We look closely at the sign that says Start of the GR-98 and leave Parada for the first “carriozas”, wide stone paths that limited the old properties and that today make us enjoy, early in the morning, the green of its mosses, leafy oak trees and the trill of birds that accompany us on the walk. Soon, we arrive at Sardela, which we cross through its main street, to go back into another dense forest, where the chestnut trees are each time larger.

We continue down until we reach Entrambosríos, a bucolic place where houses live with these large chestnuts, so important in the feeding of people and cattle for centuries. Clear example of this respect is the Millennium Chestnut of Entrambosríos, which has reached our days and whose diameter exceeds 10 meters. Taking advantage of the strength of the Regato do Batán, we can also see the remains of two mills.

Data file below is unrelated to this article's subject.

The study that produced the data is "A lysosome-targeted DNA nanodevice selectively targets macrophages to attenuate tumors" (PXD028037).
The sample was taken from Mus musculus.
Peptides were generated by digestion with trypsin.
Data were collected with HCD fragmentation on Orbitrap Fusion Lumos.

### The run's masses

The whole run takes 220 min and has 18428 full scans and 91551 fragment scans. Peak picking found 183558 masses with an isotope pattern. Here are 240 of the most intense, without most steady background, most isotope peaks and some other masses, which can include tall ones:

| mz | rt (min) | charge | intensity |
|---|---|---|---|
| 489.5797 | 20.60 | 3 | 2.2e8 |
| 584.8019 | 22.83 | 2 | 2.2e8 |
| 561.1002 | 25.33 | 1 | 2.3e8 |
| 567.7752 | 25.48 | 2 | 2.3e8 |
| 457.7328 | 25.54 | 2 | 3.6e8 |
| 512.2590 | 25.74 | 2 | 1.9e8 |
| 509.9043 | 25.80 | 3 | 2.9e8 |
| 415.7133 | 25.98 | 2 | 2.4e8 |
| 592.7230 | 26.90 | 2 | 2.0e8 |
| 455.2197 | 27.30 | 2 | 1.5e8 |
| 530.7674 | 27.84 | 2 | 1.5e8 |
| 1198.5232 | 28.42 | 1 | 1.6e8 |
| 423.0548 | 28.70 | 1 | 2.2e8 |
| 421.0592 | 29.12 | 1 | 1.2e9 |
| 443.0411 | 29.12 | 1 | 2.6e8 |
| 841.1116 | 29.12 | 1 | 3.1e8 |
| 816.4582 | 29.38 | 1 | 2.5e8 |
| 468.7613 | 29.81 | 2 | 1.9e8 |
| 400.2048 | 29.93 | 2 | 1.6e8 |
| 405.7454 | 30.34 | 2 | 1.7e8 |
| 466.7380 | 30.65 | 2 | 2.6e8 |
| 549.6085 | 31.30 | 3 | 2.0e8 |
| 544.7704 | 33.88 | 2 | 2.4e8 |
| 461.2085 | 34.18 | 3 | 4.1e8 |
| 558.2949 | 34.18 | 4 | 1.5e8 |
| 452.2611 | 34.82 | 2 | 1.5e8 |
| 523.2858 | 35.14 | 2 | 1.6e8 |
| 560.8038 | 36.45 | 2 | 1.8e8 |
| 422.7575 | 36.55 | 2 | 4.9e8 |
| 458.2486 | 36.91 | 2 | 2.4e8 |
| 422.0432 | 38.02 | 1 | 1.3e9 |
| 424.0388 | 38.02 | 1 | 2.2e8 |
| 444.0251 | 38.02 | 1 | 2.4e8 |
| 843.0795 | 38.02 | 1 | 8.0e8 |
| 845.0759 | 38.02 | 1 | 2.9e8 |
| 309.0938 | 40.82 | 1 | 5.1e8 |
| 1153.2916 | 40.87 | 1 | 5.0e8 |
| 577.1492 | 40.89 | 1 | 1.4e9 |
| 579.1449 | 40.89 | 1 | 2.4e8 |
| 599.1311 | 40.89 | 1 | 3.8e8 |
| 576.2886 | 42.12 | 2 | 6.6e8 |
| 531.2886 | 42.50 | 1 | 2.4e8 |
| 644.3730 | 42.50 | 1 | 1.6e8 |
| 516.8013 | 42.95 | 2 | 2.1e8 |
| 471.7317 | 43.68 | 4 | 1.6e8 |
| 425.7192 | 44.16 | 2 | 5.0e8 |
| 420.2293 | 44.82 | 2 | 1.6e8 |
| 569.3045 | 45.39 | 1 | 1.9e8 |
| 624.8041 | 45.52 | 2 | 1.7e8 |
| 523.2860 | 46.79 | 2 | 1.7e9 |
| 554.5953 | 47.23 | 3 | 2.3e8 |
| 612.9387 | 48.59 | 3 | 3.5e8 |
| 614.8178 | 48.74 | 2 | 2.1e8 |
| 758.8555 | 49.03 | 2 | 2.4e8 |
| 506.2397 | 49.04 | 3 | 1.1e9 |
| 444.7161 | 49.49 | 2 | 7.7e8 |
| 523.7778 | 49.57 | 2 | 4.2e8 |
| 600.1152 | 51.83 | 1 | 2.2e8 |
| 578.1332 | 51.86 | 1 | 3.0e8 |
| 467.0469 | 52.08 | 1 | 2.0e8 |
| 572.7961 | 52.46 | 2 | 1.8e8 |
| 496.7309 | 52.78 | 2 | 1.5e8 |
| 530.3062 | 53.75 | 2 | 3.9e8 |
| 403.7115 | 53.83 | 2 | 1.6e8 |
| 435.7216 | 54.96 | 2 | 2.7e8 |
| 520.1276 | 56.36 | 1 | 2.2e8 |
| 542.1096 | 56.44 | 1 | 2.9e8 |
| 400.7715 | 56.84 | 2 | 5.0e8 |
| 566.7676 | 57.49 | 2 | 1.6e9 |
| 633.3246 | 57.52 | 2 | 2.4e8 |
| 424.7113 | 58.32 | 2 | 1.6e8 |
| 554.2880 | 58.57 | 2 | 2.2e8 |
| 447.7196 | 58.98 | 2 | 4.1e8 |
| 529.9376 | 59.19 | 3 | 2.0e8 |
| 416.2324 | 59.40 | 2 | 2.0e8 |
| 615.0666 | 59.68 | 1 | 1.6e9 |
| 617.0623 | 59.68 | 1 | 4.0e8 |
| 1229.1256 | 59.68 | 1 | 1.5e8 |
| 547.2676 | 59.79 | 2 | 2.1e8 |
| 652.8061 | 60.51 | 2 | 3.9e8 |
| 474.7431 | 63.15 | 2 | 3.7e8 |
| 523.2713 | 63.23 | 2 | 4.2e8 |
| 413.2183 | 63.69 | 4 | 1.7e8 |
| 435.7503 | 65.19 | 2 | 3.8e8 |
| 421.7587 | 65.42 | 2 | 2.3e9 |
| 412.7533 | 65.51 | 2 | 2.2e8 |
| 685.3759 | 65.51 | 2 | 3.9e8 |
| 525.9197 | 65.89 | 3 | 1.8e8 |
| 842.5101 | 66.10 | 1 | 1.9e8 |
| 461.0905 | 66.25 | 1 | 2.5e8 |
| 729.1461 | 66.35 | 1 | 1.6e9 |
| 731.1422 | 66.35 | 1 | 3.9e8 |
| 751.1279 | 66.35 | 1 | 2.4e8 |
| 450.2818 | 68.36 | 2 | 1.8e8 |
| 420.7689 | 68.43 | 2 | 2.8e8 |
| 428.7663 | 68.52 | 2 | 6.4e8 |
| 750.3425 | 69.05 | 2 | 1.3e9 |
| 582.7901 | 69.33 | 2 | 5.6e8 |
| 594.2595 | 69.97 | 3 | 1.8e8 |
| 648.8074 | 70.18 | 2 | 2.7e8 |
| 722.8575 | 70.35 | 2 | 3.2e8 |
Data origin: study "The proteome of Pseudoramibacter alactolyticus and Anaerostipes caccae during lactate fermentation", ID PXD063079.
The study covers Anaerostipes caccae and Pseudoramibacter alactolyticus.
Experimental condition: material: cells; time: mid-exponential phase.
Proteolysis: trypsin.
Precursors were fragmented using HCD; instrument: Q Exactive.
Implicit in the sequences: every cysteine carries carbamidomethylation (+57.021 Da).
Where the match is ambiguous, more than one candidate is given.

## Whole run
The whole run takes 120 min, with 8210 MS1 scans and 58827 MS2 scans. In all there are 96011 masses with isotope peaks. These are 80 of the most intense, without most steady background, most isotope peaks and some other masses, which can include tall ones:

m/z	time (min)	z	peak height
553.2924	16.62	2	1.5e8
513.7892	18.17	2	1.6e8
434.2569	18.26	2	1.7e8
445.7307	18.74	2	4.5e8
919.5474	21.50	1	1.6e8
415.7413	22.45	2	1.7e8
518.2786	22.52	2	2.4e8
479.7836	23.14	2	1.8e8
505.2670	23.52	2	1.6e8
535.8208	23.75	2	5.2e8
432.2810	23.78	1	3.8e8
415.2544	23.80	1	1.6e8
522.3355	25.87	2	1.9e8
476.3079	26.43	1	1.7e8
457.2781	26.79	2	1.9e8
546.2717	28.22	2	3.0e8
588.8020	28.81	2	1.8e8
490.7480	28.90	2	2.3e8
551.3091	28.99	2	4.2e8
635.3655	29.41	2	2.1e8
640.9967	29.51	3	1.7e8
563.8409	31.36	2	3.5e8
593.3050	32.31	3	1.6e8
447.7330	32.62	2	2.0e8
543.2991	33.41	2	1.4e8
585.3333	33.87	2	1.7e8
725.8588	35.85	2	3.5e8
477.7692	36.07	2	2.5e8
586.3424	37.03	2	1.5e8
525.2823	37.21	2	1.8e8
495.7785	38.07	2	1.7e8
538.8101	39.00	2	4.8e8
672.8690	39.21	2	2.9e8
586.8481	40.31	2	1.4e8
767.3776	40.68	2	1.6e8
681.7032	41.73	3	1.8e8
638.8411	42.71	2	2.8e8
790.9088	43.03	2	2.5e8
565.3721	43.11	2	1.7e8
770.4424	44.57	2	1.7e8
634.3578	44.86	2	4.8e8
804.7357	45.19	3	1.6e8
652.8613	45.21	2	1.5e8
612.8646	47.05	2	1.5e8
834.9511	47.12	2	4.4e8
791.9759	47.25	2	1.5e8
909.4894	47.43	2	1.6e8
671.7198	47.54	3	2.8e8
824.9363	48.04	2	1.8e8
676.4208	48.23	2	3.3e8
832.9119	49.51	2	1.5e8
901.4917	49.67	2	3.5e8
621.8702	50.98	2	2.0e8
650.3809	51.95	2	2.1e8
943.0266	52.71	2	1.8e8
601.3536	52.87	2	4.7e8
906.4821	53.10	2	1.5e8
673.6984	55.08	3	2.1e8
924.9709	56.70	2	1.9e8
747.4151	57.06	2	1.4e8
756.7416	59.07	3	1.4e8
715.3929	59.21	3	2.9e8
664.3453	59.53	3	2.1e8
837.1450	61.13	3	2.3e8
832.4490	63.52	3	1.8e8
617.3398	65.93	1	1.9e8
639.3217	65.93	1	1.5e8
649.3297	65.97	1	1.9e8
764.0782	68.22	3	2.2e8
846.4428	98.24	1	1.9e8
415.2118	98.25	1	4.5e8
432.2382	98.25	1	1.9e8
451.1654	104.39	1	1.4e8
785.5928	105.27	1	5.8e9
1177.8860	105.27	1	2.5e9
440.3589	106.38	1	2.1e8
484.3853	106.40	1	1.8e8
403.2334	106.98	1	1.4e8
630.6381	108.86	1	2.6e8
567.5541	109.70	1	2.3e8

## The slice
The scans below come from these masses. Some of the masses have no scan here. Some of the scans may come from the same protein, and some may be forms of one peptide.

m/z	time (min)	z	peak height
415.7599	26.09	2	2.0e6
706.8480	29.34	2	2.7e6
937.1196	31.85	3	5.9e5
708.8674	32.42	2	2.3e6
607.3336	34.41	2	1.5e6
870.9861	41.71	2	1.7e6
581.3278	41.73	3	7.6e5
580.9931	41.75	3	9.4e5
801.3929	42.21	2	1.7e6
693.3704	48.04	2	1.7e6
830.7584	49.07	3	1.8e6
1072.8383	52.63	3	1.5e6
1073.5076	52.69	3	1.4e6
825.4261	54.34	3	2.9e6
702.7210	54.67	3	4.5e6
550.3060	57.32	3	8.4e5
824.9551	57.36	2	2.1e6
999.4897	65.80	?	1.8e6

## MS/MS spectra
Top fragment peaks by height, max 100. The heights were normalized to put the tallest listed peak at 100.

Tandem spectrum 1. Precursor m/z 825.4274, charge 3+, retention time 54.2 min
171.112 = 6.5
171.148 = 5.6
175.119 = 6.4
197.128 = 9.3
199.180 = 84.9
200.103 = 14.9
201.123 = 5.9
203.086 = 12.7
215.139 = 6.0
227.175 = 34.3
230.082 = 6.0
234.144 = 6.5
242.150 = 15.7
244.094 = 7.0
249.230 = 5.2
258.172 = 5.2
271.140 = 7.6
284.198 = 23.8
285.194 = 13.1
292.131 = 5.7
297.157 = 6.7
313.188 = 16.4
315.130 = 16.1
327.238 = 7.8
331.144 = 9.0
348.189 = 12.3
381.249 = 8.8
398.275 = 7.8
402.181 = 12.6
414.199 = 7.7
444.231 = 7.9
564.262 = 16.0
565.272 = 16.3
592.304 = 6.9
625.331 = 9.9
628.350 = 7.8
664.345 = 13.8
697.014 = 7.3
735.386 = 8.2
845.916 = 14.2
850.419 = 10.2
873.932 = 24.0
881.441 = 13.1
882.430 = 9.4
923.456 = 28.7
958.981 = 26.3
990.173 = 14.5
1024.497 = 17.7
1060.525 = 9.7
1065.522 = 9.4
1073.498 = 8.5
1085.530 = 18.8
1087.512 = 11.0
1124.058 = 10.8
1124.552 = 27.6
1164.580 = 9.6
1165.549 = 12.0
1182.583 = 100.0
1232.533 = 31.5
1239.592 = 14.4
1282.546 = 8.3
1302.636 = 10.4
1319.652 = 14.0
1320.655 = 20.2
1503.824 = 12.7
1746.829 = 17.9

Little by little we are entering the history of this place and we can begin to imagine what life has been like here for centuries, a survival economy where the optimization of the scarce existing resources was basic. They had their chestnut forest that provided them with food and good wood. And, thanks to the mill, they prepared, from the chestnut, flour that served them as a food base throughout the year. For the construction, the omnipresent stone combined with strong beams also of chestnut, allowed them to make stable houses where to shelter.